- A sandbox isolates programs, and iOS's memory organization makes exploitation more difficult.
- Applications that run on the iOS are vetted by Apple and can be removed if found to be malicious.
- Patches can be quickly applied to the iPhone and iPad to close security holes in the operating system.
- The software is regularly reviewed, especially its open source components.
- The platform has the advantage of attacker psychology -- attackers still target smartphones far less than desktop systems.
Better security with every version
Although iOS had a rocky start in terms of software security, the platform quickly gained a rounded set of security features.
iOS 4, the latest version of iOS, includes ASLR, DEP, a sandbox, and code signing. By comparison, Mac OS X has limited application-dependent sandboxing and no code signing, and it only partially implements ASLR. Microsoft's Windows 7 has DEP and ASLR, but code signing is limited to drivers and sandboxing is dependent on the application.
iOS also compares well against its competitors in the mobile space. Google's Android does not have DEP or ASLR, but it does have a strong sandbox and code signing, says Kevin Mahaffey, CTO for mobile security firm Lookout. Research in Motion's BlackBerry OS lacks all but sandboxing. "They all have really good sandboxes in terms on what limits are put on what code can do," Mahaffey says.
Although the inclusion of ASLR and DEP seemingly puts Apple ahead in design, it lacks an advanced feature that helps lock down both Google's Android and RIM's BlackBerry: granular privilege controls. Requiring applications to get specific permissions to access data on the phone can bolster security significantly, Mahaffey says.
The security is in the app store
It's not surprising, then, that security professionals pointed not to Apple's design but to the company's gated App Store and its required code review before publishing as a major security advantage. "The closed ecosystem makes the model pretty safe," says Trend Micro's Genes. "It is not because the iOS is completely safe. From a system design standpoint, Android is safer."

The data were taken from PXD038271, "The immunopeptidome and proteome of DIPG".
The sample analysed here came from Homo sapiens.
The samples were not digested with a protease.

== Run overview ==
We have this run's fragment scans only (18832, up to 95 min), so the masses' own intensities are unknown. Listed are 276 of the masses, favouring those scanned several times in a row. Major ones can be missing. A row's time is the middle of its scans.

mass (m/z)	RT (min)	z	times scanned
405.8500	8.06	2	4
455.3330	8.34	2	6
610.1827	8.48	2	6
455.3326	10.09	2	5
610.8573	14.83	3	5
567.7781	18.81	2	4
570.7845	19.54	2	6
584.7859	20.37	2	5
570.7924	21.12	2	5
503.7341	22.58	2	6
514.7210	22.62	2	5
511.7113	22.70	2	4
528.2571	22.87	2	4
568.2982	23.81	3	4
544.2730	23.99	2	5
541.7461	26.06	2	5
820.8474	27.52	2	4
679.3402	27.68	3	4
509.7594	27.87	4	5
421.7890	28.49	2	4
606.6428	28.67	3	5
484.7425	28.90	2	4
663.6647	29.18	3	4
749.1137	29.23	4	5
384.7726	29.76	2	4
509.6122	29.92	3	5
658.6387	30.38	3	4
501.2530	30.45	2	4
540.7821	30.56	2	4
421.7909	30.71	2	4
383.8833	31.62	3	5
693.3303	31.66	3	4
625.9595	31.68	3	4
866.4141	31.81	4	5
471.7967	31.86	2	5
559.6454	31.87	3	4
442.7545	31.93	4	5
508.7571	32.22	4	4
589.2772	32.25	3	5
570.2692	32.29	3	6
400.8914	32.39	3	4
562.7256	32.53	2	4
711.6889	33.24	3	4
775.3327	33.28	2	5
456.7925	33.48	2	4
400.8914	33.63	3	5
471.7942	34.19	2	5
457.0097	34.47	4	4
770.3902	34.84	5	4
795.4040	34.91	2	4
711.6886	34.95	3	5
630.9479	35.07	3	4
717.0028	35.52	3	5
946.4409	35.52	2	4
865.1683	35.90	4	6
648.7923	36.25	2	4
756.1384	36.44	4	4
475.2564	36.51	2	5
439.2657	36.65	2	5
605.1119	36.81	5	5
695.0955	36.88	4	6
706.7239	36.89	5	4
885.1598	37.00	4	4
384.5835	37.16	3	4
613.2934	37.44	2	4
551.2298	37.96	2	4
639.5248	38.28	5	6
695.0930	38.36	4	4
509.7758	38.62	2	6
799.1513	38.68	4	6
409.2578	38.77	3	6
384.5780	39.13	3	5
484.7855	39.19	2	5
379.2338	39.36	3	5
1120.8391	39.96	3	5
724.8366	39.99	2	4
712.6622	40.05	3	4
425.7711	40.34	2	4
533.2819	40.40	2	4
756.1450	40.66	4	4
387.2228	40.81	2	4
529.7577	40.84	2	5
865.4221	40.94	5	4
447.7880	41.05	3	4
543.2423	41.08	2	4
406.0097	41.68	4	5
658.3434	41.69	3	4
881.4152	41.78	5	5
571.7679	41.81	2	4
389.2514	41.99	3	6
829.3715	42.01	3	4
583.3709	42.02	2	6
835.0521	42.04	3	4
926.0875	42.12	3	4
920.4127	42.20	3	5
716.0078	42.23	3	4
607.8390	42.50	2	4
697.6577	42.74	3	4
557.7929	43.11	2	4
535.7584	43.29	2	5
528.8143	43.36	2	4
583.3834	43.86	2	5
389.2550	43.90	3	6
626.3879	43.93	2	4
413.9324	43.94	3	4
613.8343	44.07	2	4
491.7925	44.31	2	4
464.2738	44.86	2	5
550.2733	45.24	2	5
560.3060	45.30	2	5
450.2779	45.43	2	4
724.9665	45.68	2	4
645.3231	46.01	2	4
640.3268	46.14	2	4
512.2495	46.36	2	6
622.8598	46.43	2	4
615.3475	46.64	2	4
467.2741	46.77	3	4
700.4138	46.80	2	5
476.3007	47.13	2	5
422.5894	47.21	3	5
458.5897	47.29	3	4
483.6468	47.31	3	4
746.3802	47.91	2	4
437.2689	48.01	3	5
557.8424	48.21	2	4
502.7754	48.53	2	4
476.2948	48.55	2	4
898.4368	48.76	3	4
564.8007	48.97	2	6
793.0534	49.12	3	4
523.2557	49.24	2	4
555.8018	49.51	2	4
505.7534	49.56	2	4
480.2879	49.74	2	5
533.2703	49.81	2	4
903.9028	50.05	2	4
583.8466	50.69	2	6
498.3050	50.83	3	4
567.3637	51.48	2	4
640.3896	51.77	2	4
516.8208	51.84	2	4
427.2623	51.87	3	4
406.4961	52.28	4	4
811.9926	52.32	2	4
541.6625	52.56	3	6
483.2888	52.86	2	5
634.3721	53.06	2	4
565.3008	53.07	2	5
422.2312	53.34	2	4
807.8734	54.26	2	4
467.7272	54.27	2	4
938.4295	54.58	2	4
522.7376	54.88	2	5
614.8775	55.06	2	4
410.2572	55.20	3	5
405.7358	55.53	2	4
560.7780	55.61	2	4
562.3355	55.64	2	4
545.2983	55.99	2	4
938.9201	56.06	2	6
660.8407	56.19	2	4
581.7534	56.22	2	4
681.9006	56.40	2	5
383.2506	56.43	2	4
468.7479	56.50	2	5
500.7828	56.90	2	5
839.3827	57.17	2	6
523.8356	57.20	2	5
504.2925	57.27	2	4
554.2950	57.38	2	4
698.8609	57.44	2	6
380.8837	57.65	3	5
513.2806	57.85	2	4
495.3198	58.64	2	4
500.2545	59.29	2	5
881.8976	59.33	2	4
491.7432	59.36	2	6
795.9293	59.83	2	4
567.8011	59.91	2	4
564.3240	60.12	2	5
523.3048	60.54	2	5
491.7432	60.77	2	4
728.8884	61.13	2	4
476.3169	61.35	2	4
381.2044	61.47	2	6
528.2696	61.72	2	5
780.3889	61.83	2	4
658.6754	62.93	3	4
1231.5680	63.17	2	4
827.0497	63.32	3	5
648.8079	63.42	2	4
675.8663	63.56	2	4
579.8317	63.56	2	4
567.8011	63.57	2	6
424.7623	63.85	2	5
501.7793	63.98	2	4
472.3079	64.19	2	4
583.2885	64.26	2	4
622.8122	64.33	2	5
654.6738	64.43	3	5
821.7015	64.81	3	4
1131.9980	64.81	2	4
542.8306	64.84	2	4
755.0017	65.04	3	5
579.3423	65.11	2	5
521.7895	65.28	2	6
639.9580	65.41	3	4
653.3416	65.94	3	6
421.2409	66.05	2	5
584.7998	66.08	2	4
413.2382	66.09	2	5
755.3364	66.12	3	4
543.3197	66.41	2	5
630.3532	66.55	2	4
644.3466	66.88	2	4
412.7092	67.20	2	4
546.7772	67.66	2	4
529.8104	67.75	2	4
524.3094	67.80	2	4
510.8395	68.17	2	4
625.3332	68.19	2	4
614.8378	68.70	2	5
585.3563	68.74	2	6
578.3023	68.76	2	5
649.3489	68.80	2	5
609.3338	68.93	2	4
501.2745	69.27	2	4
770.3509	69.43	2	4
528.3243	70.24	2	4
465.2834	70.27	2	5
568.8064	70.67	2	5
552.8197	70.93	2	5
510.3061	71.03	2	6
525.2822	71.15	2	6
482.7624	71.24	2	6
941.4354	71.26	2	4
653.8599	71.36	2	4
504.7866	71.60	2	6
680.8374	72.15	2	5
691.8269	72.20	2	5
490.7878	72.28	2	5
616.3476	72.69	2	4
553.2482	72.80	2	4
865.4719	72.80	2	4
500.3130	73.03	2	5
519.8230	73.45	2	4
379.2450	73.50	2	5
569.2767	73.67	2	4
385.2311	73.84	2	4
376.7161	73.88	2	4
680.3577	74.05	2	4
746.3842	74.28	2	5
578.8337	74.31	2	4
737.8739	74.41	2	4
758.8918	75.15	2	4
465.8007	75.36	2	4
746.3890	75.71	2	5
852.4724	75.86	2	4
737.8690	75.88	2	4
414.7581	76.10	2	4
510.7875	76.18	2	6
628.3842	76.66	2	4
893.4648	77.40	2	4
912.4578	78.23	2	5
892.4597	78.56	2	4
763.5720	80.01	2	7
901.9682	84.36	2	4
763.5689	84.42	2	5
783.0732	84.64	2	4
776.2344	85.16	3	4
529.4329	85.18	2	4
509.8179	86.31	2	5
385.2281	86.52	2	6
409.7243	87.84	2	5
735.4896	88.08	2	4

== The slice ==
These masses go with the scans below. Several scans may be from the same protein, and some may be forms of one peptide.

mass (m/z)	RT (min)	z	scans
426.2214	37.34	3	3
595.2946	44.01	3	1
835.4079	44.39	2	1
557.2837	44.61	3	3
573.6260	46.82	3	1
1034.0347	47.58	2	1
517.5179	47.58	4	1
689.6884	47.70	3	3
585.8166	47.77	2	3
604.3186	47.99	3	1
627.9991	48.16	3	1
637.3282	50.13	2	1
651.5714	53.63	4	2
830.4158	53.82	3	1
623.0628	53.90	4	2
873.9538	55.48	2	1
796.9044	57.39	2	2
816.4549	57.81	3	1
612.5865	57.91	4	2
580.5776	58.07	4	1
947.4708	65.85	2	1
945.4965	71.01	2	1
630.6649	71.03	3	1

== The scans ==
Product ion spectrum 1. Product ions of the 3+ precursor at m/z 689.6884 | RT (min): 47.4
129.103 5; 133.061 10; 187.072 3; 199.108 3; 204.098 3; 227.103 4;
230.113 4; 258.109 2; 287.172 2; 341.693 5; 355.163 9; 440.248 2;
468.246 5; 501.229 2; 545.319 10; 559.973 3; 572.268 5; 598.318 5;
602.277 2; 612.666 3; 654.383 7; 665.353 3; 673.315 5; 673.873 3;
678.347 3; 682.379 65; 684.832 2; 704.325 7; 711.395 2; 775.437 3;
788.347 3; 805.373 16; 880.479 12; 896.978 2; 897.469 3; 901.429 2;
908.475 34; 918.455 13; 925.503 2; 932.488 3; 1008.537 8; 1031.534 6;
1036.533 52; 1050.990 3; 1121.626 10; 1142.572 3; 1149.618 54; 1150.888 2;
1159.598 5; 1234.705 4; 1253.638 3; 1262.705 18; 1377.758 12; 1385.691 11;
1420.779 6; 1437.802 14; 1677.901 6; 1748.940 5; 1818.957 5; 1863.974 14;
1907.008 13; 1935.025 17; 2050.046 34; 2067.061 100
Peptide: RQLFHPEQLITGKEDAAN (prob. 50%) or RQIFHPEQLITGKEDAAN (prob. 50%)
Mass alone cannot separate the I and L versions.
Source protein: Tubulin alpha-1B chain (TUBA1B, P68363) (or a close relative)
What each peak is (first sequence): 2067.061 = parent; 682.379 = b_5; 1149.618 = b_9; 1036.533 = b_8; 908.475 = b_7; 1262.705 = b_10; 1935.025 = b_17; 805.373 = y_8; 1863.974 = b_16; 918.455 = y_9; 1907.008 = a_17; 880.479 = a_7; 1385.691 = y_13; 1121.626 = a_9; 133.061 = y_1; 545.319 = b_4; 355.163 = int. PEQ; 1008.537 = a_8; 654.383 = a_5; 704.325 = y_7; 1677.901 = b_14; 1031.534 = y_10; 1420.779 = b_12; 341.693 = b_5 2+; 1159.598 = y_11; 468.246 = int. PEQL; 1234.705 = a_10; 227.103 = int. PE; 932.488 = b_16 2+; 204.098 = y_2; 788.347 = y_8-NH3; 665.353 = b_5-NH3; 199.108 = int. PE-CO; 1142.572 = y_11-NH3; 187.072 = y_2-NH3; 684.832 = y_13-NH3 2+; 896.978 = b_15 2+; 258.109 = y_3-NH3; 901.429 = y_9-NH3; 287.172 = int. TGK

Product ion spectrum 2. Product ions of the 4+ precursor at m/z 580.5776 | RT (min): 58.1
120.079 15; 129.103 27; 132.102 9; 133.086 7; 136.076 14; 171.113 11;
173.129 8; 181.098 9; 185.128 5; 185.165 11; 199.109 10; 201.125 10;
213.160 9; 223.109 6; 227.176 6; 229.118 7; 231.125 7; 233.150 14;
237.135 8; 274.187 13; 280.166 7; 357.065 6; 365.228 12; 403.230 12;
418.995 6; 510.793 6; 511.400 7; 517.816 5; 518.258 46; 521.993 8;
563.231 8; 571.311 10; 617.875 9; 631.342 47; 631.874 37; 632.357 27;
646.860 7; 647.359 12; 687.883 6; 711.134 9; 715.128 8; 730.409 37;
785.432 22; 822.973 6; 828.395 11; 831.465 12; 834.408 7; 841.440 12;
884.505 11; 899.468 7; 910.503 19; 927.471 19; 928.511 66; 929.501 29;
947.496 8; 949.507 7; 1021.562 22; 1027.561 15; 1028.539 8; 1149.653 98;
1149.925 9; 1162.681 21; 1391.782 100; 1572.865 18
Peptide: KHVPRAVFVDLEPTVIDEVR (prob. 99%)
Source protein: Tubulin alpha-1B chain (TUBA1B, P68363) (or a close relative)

Although security experts question the quality of the review performed by Apple's team -- the company is not transparent about its process -- Apple does seem to catch most of the bad actors, says Accuvant's Miller. "If you are completely security-clueless, you can still download every app out there and be fairly safe," he says.
But Apple doesn't catch all the bad apps. Lookout's Mahaffey points to the Handy Light incident as an example of the ability of applications to slip by Apple's review. In 2010, Apple pulled the flashlight app after it was discovered that hidden features allowed tethering, where a user could connect to the Internet through the phone's network. While the hidden functionality was not malicious for the user, it did undermine AT&T's own service for allowing network access and underscored that hidden, and potentially malicious, functions could get by Apple's review.
"The review process is great, but it is a reminder that we should not treat any one thing as a silver bullet," Mahaffey says.